As parody (in this case, of old stage melodramas), The Fatal Glass of Beer was ahead of its time. Roundly panned upon its initial release for its cheap look and over-the-top acting, its sense of bad taste is positively quaint in this post-Mel Brooks era. Plus, it’s still funny as all get-out.
Fields plays Mr. Snavely who, with his wife (Rosemary Theby), live in a modest cabin in the Yukon at the turn of the century. The Snavelys have a son named Chester (George Chandler), who left his modest home to go find his way in the big city, only to be arrested and jailed after stealing some bonds. We find this out in a song that Snavely torturously sings to a visiting Mountie (played by Rychard Cramer, frequent villain of Laurel & Hardy comedies), as well as hammily acted flashbacks that accompany the song.
Besides the inevitable, bathetic reunion of Chester with his parents, much of the movie’s comedy comes from what we could kindly call its lack of mise-en-scene. At one point, Snavely goes “over the rim” with his team of sled dogs, one of whom is so spindly that his paws don’t even touch the ground. As Snavely repeatedly commands the dogs to “Mush!”, he swallows some of the fake snow that has been lobbed at him and observes, “Tastes more like cornflakes!”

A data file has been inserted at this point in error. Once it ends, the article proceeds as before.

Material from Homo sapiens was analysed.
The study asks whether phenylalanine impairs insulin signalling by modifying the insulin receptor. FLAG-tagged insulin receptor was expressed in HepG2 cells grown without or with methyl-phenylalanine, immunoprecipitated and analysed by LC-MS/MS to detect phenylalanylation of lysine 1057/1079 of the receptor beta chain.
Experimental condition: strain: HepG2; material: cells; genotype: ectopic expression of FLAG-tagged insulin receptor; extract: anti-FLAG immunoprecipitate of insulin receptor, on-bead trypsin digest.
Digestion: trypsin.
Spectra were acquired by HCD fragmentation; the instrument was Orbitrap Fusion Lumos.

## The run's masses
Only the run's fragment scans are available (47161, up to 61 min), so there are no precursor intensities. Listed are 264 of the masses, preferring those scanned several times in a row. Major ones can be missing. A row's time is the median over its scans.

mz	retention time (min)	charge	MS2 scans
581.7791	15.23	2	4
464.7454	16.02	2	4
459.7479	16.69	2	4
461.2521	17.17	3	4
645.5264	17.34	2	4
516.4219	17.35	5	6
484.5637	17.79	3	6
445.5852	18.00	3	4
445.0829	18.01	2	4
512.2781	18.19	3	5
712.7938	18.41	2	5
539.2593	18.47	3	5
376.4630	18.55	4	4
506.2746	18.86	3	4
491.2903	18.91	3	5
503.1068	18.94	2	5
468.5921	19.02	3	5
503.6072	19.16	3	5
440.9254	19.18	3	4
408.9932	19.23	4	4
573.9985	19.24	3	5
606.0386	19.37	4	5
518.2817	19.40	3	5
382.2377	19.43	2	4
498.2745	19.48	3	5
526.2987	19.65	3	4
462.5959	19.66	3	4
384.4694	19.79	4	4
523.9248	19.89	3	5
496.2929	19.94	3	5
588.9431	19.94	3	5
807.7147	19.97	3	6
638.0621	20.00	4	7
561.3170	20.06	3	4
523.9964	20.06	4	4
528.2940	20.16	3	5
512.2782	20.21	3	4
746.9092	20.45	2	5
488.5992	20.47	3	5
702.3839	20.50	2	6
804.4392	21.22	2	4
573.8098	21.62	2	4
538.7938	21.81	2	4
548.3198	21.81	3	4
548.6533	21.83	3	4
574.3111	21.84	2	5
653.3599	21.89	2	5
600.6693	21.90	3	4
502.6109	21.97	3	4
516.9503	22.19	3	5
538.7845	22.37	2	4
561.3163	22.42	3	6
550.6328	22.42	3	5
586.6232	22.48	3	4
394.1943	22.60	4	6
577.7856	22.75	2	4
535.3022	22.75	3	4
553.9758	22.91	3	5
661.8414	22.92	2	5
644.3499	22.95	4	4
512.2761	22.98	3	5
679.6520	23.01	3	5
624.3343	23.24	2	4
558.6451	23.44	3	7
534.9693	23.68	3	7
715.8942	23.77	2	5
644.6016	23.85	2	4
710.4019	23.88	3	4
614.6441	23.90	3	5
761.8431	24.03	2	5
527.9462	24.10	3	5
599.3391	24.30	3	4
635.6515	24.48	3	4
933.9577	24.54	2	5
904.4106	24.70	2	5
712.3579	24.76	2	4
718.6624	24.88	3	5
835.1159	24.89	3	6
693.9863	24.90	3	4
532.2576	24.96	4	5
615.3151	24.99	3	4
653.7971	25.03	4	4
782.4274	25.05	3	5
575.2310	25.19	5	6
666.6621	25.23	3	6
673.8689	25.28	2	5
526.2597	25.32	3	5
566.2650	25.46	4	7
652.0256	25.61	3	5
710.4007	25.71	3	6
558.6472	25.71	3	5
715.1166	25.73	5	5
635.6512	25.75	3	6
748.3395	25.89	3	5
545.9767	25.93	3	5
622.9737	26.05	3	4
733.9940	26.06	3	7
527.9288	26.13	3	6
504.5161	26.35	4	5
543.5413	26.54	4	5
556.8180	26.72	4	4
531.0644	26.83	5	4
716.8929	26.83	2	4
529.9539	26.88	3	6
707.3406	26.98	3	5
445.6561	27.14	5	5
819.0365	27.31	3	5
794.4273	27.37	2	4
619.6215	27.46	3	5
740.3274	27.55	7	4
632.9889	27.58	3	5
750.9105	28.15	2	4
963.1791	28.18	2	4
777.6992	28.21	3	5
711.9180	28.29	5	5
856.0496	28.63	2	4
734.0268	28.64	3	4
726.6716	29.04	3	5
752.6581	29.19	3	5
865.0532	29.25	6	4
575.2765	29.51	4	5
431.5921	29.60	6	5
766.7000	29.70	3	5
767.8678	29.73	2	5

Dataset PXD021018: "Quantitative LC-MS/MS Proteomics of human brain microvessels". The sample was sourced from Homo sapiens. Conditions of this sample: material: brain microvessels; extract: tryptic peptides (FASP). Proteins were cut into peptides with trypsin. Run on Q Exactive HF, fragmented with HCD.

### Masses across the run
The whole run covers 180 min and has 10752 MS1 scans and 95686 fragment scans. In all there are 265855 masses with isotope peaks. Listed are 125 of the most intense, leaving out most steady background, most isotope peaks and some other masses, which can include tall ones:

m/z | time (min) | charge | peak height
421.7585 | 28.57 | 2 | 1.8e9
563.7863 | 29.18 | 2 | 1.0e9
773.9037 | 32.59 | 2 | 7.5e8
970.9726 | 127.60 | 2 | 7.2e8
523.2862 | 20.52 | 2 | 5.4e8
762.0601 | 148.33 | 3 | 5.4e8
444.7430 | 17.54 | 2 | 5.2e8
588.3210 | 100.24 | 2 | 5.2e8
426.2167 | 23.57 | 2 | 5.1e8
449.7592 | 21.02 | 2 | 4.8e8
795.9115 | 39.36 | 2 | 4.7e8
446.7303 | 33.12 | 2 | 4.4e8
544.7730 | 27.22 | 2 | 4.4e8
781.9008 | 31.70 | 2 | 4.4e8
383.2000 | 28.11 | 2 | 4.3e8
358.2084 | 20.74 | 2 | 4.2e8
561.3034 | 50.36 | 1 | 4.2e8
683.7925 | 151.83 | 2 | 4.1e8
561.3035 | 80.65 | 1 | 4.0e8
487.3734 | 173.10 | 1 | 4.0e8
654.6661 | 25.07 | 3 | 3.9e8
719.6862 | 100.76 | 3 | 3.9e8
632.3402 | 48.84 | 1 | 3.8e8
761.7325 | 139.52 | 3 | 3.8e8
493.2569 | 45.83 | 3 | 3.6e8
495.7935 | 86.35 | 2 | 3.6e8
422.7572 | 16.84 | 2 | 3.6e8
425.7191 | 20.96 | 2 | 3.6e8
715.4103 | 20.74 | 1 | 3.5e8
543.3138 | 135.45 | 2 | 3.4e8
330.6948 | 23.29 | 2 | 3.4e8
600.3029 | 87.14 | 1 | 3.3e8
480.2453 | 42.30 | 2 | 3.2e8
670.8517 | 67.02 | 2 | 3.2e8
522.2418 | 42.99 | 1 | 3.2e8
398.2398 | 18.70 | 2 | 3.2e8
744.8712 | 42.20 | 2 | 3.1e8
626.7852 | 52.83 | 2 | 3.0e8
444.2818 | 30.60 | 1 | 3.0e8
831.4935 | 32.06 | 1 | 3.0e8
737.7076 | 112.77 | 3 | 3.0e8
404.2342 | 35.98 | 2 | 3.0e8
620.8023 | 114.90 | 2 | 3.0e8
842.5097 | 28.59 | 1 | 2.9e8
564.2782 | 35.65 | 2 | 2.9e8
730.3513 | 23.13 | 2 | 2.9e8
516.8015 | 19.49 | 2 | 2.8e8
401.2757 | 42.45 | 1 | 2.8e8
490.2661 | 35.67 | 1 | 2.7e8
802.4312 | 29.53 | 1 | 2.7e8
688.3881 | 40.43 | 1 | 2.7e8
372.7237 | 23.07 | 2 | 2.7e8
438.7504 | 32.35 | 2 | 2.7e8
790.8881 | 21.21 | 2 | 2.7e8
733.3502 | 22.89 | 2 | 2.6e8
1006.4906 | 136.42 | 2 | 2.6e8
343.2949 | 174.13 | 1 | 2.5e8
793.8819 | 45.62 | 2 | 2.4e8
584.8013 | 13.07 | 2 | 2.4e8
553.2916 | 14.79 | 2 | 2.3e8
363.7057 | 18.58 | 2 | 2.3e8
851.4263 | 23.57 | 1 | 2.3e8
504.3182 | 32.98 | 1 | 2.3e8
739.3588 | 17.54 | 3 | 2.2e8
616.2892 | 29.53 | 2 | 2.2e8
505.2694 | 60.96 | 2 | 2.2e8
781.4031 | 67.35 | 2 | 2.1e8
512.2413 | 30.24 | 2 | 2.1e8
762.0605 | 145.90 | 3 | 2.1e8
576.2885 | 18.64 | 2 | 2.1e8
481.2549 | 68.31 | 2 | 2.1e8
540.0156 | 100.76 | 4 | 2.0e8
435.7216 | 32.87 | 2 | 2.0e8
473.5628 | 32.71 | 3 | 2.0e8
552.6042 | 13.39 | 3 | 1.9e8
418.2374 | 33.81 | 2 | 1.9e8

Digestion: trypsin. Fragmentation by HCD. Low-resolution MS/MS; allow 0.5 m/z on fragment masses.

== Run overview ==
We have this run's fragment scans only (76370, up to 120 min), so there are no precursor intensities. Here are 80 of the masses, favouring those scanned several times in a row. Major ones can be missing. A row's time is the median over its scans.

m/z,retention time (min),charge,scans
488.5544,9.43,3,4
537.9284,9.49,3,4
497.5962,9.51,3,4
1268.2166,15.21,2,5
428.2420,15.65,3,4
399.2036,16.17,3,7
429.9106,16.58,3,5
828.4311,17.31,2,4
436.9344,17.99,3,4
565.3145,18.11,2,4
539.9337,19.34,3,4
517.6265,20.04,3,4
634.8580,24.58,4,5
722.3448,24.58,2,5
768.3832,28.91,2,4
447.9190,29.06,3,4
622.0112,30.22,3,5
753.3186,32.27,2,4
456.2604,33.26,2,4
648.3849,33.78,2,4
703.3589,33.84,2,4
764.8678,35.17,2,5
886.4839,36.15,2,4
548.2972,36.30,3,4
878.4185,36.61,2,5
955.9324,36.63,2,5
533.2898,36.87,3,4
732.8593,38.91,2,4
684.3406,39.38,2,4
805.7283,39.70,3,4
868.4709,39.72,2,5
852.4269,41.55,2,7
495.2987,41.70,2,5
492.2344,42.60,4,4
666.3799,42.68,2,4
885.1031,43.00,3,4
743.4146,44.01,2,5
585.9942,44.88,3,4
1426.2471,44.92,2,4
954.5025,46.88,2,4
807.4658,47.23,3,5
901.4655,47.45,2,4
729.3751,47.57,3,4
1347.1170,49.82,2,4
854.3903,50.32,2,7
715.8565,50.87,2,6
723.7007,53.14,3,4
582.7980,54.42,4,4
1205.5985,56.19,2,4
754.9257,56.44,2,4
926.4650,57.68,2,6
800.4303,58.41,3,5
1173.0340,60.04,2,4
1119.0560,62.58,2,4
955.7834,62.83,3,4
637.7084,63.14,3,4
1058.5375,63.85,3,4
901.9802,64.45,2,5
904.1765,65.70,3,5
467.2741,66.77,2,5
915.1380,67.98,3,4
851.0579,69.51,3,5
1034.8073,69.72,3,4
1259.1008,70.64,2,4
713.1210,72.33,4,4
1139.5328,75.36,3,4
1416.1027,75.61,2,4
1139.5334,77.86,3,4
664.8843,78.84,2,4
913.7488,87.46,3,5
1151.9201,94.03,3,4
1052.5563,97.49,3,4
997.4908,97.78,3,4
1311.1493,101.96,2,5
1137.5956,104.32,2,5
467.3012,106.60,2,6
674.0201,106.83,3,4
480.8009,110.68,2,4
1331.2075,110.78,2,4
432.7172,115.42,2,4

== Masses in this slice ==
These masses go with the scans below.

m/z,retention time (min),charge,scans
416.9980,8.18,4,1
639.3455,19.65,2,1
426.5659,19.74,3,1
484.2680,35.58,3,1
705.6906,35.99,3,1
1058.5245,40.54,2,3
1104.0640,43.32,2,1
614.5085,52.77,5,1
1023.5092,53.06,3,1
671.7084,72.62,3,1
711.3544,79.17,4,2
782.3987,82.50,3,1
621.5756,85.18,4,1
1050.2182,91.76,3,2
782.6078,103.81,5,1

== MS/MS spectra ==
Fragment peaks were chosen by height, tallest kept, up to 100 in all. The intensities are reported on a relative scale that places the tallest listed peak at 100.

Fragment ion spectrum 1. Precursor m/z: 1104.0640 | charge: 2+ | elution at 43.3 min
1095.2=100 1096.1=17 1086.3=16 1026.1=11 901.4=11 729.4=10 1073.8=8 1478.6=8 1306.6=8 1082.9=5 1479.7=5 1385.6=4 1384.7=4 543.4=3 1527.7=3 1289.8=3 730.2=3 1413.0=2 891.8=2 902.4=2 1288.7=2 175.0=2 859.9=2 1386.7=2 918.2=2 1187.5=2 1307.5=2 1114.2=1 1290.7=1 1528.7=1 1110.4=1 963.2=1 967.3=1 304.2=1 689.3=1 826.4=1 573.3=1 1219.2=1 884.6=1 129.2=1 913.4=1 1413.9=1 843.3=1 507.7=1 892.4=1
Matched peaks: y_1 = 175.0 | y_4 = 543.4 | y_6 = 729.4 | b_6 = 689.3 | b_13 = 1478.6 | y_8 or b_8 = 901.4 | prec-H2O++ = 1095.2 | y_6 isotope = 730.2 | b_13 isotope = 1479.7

Whereas in most W.C. Fields comedies whose cheapness and lack of coherency are to be taken at face value, The Fatal Glass of Beer presents those debits as comic relief to what we’d have had to endure if the melodrama had been played straight. The movie is a real hoot.